We’ve seen a lot of both amazing and lackluster attempts at capitalizing on the success of a popular series via the trusty spinoff through the years, and the trend continues. NBC’s The Blacklist spinoff, The Blacklist: Redemption, has gotten an order by NBC, while 24’s next chapter, 24: Legacy, will premiere on Fox next February. Sons of Anarchy spinoff Mayans MC, which will focus on the Mayans Motorcycle Club, is in the works, too. Even sitcoms are getting in on the action, with CBS reportedly eyeing a Big Bang Theory spinoff called Sheldon, set to explore the nerd-genius himself as a 12-year-old.
In that spirit. we’ve dipped back in time to find some of the most successful spinoff efforts through the years. Check out the 10 shows we’ve unearthed that were (or are) just as popular as the shows which birthed them, if not more so.
We’re starting off strong with perhaps one of the most surprising and beloved spinoffs ever. A continuation of the character introduced by the immensely popular NBC series, Cheers, Frasier morphed into an award-winning and popular show in its own right. Running for 11 seasons from 1993-2004, the series centered around Frasier Crane (Kelsey Grammar), who was a frequent patron at Sam Malone’s hallowed bar on Cheers. Frasier saw the titular character moving from Boston back out west to his Seattle roots. The series showed Crane as a radio psychiatrist, and introduced several quirky characters, including Frasier’s producer Roz (Peri Gilpin), father Martin (John Mahoney), brother Niles (David Hyde Pierce), and father’s live-in physiotherapist Daphne (Jane Leeves). The Crane brothers were uppity intellectuals, both searching for love, while trying (and often failing) to reconnect with their blue-collar father. The juxtaposition led to plenty of hilarious storylines and interactions that kept viewers laughing, but also brought plenty of heart.q In addition to being one of the most successful TV show spinoffs ever, Frasier has often been called one of the greatest comedies of all time.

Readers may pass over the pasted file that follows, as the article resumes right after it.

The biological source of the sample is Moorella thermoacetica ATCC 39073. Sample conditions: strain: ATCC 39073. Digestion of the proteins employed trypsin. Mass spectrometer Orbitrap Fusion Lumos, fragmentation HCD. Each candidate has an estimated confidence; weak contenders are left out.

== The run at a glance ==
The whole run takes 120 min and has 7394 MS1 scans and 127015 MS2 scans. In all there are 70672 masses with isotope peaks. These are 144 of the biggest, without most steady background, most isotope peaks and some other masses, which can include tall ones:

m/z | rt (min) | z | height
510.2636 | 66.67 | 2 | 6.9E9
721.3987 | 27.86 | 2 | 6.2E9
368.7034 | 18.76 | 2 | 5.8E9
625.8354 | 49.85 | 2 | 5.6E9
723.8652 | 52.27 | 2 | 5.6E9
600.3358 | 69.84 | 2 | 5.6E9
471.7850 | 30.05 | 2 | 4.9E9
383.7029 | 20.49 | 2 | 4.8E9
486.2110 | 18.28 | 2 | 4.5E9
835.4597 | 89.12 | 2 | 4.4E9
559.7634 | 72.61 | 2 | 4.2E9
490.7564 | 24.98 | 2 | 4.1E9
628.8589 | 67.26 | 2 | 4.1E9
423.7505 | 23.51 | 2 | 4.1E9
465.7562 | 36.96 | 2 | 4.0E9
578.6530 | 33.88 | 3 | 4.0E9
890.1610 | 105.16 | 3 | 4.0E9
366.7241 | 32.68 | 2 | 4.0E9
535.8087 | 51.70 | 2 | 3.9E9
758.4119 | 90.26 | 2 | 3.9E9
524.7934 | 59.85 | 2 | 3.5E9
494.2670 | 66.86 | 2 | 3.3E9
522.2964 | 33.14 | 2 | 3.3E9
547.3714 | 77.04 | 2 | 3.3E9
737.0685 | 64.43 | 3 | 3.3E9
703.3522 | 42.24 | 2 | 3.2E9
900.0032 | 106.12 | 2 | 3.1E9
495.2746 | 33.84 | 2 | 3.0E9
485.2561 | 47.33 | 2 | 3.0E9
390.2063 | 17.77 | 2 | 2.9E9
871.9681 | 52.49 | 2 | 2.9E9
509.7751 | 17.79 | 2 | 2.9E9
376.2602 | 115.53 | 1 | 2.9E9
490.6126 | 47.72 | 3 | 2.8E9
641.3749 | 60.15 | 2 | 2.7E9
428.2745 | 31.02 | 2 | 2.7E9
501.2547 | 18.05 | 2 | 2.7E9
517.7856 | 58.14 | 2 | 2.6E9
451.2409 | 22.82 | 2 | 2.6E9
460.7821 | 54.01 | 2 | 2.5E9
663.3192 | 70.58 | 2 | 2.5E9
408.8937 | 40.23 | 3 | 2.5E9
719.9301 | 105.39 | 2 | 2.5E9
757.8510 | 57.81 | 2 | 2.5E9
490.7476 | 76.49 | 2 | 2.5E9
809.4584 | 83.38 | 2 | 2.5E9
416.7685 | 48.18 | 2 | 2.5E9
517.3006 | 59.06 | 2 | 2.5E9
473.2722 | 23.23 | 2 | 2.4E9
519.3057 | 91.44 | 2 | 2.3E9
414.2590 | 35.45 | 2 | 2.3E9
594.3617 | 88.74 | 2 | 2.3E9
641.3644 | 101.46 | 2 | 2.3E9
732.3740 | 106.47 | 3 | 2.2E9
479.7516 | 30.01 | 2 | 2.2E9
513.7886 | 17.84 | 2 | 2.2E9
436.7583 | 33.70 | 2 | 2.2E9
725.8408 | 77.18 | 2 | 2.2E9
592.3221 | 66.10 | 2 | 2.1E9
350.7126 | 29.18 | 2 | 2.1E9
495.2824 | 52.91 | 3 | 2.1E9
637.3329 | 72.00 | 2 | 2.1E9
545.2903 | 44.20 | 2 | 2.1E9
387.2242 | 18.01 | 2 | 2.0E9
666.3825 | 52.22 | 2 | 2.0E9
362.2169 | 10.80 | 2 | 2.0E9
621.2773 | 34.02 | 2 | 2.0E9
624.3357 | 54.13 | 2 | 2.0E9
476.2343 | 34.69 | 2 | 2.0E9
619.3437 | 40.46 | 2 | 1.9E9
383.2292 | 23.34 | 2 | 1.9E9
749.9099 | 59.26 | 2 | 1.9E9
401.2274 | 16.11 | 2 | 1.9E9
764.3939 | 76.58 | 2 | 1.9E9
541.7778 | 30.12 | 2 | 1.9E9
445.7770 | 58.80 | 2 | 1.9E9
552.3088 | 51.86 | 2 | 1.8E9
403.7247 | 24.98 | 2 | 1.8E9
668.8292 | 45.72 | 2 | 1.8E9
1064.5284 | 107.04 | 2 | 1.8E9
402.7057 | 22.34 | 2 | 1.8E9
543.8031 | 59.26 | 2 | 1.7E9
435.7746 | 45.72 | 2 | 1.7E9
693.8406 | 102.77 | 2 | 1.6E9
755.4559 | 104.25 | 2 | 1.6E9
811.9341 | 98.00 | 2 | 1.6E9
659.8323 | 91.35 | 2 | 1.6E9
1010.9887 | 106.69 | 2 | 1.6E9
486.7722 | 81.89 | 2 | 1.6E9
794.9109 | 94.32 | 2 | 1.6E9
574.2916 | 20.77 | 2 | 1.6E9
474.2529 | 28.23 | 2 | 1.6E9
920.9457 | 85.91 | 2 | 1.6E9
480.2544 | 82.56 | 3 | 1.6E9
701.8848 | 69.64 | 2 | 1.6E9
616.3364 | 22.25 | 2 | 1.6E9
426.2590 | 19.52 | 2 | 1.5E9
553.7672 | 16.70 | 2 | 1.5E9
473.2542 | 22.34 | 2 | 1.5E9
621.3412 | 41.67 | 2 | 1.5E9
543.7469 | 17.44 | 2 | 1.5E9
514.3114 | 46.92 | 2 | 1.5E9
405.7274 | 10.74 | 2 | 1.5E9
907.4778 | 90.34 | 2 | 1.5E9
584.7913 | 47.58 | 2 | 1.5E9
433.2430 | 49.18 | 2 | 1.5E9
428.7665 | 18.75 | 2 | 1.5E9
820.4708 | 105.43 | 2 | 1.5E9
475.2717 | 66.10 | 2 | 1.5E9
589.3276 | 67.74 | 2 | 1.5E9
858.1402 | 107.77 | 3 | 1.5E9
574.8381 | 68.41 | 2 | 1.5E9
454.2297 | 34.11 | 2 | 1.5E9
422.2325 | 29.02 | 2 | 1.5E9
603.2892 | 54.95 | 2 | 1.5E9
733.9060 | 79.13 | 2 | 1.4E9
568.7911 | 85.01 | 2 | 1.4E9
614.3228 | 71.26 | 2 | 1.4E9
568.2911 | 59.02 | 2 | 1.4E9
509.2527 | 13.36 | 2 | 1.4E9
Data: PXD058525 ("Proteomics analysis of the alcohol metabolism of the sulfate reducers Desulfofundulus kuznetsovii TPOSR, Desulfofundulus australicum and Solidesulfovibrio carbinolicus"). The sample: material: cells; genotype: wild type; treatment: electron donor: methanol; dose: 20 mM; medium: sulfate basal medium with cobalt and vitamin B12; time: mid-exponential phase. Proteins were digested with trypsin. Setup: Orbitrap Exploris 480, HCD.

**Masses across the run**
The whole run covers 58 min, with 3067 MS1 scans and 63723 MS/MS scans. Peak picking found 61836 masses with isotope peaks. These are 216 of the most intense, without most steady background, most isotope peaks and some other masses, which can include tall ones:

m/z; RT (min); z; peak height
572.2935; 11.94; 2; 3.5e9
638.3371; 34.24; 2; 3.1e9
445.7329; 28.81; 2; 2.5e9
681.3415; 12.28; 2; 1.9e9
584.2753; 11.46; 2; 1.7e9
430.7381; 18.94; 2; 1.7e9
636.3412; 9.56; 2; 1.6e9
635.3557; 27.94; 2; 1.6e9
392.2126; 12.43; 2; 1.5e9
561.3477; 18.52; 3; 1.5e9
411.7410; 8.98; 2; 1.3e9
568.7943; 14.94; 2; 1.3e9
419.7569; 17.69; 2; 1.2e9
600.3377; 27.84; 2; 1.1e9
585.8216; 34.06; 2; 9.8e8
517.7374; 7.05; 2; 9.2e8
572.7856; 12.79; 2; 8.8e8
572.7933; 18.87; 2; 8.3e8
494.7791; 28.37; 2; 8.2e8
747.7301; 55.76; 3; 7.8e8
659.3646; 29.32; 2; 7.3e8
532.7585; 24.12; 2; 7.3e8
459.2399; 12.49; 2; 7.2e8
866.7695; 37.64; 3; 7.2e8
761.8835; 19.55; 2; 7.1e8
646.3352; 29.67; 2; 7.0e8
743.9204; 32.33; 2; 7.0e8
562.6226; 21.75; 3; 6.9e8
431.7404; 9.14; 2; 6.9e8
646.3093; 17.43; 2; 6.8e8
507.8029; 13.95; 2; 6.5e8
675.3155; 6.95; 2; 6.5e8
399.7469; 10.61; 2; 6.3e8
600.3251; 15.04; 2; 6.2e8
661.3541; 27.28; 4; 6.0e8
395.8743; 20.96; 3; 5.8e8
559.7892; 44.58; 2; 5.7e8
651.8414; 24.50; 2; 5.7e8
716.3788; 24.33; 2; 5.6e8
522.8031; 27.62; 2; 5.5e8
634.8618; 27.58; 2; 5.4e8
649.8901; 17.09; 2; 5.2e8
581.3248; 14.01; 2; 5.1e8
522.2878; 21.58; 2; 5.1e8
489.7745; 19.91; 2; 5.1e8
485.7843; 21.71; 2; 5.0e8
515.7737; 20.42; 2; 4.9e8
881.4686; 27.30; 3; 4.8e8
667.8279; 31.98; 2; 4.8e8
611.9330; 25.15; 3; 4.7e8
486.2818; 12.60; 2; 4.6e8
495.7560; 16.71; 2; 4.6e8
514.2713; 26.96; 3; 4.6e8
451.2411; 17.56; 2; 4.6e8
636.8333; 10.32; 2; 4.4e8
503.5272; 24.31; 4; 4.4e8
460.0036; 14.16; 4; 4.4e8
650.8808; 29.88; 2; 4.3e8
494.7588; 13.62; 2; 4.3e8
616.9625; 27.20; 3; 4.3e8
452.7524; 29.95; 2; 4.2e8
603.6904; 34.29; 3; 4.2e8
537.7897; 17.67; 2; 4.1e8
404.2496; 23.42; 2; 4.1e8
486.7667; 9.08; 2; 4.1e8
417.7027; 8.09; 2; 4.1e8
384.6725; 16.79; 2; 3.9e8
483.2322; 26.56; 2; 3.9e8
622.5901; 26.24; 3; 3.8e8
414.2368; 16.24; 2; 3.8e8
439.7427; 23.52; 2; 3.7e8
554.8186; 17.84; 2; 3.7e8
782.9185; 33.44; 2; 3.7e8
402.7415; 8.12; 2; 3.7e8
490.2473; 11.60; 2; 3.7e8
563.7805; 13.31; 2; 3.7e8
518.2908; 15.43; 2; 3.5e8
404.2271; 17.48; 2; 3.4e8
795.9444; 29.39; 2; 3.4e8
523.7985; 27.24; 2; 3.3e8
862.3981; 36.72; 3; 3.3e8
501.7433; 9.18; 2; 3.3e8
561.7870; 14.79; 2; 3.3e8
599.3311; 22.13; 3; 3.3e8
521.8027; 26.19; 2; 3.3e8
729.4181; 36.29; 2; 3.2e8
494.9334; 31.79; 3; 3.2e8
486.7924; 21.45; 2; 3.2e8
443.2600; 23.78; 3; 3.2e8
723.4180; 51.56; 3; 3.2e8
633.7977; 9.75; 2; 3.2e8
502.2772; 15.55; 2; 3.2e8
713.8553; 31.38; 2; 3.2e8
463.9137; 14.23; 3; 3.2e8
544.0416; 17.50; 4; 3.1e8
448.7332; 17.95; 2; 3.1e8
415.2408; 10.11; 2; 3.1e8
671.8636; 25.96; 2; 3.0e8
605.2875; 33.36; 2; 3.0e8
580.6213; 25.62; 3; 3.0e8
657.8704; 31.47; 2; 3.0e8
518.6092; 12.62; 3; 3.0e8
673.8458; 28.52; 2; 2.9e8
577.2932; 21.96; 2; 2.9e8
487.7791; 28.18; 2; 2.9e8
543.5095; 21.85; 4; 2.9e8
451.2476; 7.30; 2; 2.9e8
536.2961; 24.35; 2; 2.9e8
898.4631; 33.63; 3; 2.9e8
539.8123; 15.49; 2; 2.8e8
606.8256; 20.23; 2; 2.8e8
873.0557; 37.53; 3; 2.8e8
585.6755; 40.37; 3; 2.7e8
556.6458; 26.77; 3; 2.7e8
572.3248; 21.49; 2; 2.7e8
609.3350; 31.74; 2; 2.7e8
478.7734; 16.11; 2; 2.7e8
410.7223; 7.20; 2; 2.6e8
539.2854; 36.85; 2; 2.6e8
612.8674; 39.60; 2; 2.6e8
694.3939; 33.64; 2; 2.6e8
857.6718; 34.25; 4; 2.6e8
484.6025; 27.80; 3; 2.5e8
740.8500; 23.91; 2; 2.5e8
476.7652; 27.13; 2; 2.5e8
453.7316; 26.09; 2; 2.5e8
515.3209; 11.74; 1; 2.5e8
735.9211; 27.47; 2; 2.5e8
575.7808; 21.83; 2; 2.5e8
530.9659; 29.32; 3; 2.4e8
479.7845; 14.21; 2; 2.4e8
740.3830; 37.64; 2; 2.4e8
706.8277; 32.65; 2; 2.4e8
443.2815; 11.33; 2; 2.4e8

Star Trek: The Next Generation (Star Trek)
Following the unprecedented cult success of the original Star Trek series, Star Trek: The Next Generation became the catalyst for a number of additional spinoffs that followed, including Star Trek: Deep Space Nine, Star Trek: Voyager, and Star Trek: Enterprise. Not to mention that it was the basis for the 7th, 8th, 9th, and 10th Star Trek films, and inspired several novels, comic books, and video games. The sci-fi series, which aired on CBS from 1987-1994 and starred the venerable Patrick Stewart, premiered almost two decades after original went off air. Taking place 100 years later and featuring an entirely new cast, fans were drawn to the series in droves, thanks, in large part, to the method of syndicating it across multiple television stations – a concept that was uncommon at the time. STG brought all new technologies to bear, and spawned an eternal battle between fans about which was the better series.
Melrose Place (90210)
Melrose Place was the spinoff that simply had to happen. The series from which it spawned, Beverly Hills, 90210, didn’t go off the air because it was no longer popular — it had simply run its course. The series would have left a visible primetime soap opera hole on Fox, so Aaron Spelling and Darren Star filled it with Melrose Place, which ran successfully for seven seasons. The show traded high school life for more adult-drama fare in an apartment complex where several highly-attractive young adults resided. Rife with scandalous relationships, fights, and all-around drama, the show really took off when soap opera veteran Heather Locklear joined the cast as a series regular in the second season. In fact, it may just have been her villainous portrayal of the character Amanda Woodward that made the show such a big success – Locklear received Golden Globe nominations for the role four years in a row, and was named the second-biggest “TV bitch” in TV Guide’s rankings (behind only Joan Collins’ Alexis Carrington Colby, of Dynasty.)
Law & Order: Special Victims Unit (Law & Order)
As far as procedural spinoffs go, this one nears the top of the list. The SVU division deals with especially heinous, sexually-based crimes. The heavy subject matter makes the show, which is one of the longest-running primetime U.S. series of all time, particularly disturbing. The plots mirror real news headlines, including an episode that was eerily similar to the story of Eliot Spitzer, and another that echoed that of the Casey Anthony trial. With its 18th season underway on NBC, Law & Order: SVU has become just as successful as the original series that inspired it.
Fear the Walking Dead (The Walking Dead)